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  • Fast, wide QRS complex on ECG.

  • Associated with ischemic heart disease, particularly in older patients.

  • In the absence of reversible cause, implantable cardioverter defibrillator (ICD) is recommended if meaningful life expectancy is longer than 1 year.


Ventricular tachycardia is defined as three or more consecutive ventricular premature beats. It is classified as either nonsustained (lasting less than 30 seconds and terminating spontaneously) or sustained with a heart rate greater than 100 beats/min (see eFigure 10–57). In individuals without heart disease, nonsustained ventricular tachycardia is generally associated with a benign prognosis. In patients with structural heart disease, nonsustained ventricular tachycardia is associated with an increased risk of subsequent symptomatic ventricular tachycardia and sudden death, especially when seen more than 48 hours after MI.

Ventricular tachycardia is a frequent complication of acute MI and dilated cardiomyopathy but may occur in chronic coronary disease, hypertrophic cardiomyopathy, myocarditis, and in most other forms of myocardial disease. It can also be a consequence of atypical forms of cardiomyopathies, such as arrhythmogenic right ventricular cardiomyopathy. However, idiopathic ventricular tachycardia can also occur in patients with structurally normal hearts. Accelerated idioventricular rhythm is a regular wide complex rhythm with a rate of 60–120 beats/min, usually with a gradual onset (eFigure 10–88). It occurs commonly in acute infarction and following reperfusion with thrombolytic medications. Treatment is not indicated unless there is hemodynamic compromise or more serious arrhythmias.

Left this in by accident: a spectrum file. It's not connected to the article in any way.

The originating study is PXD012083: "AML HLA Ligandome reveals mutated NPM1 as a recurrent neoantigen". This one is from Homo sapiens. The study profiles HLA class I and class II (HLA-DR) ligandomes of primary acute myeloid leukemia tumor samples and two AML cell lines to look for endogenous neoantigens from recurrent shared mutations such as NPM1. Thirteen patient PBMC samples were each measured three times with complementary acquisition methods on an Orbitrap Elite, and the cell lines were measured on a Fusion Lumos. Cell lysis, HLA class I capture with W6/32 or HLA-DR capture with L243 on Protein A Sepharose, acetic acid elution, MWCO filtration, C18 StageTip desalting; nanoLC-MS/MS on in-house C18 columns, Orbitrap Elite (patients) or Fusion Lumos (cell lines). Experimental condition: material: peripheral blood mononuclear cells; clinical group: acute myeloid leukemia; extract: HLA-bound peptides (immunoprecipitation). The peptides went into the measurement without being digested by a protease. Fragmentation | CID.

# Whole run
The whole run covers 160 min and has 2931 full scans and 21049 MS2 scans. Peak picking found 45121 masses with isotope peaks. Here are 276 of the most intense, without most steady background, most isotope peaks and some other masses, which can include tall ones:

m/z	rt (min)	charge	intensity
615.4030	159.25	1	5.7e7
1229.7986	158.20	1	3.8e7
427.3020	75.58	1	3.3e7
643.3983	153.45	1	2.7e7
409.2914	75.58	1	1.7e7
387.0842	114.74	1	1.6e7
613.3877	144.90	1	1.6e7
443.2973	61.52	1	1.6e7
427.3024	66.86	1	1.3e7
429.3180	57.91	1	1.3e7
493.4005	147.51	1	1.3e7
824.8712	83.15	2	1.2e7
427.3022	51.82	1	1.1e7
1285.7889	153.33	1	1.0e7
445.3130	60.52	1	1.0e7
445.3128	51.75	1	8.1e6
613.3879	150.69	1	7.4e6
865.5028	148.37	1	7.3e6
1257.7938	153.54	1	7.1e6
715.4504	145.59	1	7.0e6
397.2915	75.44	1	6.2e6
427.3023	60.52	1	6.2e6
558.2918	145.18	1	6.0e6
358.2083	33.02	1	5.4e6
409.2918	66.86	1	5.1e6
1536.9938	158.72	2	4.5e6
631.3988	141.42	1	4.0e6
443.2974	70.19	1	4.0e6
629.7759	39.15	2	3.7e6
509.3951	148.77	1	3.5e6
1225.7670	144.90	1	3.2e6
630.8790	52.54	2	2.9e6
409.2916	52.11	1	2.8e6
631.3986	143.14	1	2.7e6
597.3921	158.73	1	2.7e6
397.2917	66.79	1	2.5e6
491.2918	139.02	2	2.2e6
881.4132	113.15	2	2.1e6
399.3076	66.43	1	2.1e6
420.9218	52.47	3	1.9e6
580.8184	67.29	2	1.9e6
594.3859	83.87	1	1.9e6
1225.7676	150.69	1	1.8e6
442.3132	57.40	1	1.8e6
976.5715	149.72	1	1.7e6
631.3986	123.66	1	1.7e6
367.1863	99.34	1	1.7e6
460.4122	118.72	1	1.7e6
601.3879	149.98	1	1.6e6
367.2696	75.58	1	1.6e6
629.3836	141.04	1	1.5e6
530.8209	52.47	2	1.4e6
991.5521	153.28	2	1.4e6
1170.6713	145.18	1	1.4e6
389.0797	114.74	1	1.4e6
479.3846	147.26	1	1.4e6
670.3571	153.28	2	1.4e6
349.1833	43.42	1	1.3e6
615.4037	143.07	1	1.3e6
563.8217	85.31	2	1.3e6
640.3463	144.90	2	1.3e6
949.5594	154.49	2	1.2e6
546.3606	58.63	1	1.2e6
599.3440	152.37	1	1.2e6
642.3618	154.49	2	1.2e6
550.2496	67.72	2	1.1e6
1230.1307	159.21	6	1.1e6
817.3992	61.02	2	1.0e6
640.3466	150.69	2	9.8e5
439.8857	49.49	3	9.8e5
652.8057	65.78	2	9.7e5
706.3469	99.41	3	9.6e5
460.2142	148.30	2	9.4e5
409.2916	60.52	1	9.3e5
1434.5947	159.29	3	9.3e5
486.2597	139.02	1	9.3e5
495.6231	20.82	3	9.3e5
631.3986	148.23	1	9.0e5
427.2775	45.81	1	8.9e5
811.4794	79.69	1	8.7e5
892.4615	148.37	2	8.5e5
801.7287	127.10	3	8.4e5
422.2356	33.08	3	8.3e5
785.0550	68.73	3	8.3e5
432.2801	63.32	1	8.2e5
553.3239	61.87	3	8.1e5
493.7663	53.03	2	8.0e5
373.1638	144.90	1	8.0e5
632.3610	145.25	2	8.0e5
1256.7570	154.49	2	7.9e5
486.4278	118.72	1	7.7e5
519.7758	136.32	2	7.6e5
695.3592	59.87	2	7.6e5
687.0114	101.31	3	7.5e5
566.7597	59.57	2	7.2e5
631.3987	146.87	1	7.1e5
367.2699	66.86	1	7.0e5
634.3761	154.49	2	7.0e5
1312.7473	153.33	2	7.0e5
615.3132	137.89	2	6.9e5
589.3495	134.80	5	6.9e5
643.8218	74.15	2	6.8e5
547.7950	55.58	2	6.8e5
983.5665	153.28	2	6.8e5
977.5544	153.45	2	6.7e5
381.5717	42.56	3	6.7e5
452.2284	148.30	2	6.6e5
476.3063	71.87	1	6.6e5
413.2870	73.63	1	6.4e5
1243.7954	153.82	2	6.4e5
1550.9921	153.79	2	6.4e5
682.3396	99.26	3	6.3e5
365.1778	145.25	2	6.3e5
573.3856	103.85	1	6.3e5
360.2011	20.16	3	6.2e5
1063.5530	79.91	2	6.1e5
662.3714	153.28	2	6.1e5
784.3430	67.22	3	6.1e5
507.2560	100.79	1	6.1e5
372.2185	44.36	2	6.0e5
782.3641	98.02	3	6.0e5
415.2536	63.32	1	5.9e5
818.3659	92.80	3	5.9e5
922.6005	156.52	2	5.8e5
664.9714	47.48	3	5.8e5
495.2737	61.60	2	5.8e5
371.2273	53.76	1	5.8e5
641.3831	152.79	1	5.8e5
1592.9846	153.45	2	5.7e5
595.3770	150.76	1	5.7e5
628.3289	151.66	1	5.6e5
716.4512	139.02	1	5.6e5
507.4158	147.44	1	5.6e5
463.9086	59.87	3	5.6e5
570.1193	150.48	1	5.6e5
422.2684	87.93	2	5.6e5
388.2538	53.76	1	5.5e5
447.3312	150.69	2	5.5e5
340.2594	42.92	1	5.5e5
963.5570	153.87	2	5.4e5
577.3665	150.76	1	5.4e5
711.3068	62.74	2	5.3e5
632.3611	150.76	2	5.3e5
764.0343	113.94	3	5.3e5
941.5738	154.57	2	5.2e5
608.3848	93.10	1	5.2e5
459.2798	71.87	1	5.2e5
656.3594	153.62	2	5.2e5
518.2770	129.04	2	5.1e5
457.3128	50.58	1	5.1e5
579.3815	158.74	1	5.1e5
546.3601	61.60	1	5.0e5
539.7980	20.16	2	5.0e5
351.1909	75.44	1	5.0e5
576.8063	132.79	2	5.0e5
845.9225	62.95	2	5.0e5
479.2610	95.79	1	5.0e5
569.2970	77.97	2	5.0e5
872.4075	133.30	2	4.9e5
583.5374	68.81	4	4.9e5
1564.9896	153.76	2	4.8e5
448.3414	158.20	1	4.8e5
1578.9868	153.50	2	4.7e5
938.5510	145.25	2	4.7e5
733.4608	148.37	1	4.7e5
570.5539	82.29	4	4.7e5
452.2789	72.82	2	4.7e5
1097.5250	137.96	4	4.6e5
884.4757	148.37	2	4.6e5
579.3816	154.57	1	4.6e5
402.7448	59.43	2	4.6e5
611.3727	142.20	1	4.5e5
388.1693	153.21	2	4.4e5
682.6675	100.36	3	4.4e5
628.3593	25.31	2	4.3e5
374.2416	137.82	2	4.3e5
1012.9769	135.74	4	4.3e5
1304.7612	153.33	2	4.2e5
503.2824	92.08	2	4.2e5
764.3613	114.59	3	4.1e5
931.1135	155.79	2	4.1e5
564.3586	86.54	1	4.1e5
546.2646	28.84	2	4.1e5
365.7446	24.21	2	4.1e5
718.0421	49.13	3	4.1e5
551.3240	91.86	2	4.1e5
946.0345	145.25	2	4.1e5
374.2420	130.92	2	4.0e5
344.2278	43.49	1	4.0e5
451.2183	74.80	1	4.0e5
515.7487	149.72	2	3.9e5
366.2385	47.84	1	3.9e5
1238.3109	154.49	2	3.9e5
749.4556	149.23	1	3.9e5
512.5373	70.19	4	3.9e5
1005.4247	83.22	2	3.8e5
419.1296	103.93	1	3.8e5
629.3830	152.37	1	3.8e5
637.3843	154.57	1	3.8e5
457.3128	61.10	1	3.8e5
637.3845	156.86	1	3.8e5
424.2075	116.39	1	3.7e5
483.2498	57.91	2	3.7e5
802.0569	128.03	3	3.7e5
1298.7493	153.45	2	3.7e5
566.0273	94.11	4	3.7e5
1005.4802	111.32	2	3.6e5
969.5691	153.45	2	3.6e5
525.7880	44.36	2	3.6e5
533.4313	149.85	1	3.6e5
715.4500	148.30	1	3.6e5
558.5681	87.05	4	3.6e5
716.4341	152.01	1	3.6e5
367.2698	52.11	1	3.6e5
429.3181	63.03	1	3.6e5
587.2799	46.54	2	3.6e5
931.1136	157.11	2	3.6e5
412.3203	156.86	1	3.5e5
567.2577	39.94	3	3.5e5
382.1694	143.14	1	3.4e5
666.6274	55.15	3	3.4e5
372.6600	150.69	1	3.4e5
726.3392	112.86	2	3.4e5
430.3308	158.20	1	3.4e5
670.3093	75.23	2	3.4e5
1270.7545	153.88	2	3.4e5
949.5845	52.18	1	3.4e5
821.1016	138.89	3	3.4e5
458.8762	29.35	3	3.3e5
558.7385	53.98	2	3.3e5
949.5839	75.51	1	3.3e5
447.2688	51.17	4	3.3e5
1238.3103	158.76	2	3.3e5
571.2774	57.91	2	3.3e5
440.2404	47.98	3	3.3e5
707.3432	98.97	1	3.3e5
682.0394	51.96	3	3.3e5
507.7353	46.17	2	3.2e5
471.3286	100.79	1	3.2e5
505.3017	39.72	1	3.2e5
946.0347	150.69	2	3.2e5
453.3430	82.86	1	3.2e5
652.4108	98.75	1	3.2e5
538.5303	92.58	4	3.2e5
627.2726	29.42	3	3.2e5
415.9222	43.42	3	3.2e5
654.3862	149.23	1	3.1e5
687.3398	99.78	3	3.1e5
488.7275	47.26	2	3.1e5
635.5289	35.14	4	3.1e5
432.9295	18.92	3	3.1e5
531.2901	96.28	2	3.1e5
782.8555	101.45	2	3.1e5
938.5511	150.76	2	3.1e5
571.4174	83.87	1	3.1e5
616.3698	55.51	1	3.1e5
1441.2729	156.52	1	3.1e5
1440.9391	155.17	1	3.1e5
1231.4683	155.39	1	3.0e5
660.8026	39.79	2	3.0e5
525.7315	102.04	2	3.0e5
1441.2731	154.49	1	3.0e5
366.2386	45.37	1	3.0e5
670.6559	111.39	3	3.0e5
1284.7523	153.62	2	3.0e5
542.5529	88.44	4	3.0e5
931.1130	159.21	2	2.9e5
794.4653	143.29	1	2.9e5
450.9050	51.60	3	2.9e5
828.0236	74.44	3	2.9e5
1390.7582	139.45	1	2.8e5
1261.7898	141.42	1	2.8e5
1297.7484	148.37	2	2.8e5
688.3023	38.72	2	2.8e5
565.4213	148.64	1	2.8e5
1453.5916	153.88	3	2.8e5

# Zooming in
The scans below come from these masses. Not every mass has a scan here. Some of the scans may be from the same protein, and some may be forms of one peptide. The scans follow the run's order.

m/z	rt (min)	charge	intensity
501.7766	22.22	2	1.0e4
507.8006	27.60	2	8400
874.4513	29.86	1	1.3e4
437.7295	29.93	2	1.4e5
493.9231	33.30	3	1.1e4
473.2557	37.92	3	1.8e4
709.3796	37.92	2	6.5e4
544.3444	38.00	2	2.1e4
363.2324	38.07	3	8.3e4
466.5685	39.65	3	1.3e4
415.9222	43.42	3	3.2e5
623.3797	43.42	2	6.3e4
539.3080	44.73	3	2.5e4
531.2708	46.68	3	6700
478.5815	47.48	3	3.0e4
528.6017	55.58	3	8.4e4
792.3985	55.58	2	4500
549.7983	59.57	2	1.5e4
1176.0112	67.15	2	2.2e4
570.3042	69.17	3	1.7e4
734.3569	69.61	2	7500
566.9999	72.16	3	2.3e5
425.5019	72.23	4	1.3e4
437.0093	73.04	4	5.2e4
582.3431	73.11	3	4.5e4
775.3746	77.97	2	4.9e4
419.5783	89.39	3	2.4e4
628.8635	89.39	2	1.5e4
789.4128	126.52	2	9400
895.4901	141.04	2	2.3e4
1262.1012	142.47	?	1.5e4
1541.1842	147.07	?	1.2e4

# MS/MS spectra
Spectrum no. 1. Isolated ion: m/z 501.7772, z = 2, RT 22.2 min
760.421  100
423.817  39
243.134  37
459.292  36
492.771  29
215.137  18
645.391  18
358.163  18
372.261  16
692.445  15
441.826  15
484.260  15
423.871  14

eFigure 10–88.

Wide complex regular tachycardia. Differential diagnosis includes ventricular tachycardia versus supraventricular tachycardia with aberrancy. Diagnosis of ventricular tachycardia is made using the Brugada criteria and, in this case, noting that the R-S interval is greater than 100 milliseconds. Other Brugada criteria (concordance, A-V dissociation, and morphology criteria) are not met. (Used, with permission, from Jose Sanchez, MD.)

Torsades de pointes, a form of ventricular tachycardia in which QRS morphology twists around the baseline, may occur in the setting of severe hypokalemia, hypomagnesemia, or after administration of a medication that prolongs the QT interval (eFigure 10–89). In nonacute settings, most patients with ventricular tachycardia have known or easily detectable cardiac disease, and the finding of ventricular tachycardia is an unfavorable prognostic sign.

eFigure 10–89.

Polymorphic ventricular tachycardia (torsades de pointes) due to quinidine toxicity. The QRS configurations change from upright to inverted in this MCL1 monitor lead. The polymorphic tachycardia is initiated by an R-on-T premature ventricular depolarization. The tachycardia becomes monomorphic as it continues; this is a relatively uncommon sequence of events. (Reproduced, with permission, from Goldschlager N, Goldman MJ. Principles of Clinical Electrocardiography, 13th ed. Originally published by Appleton & Lange. Copyright © 1989 by The McGraw-Hill Companies, Inc.)


A. Symptoms and Signs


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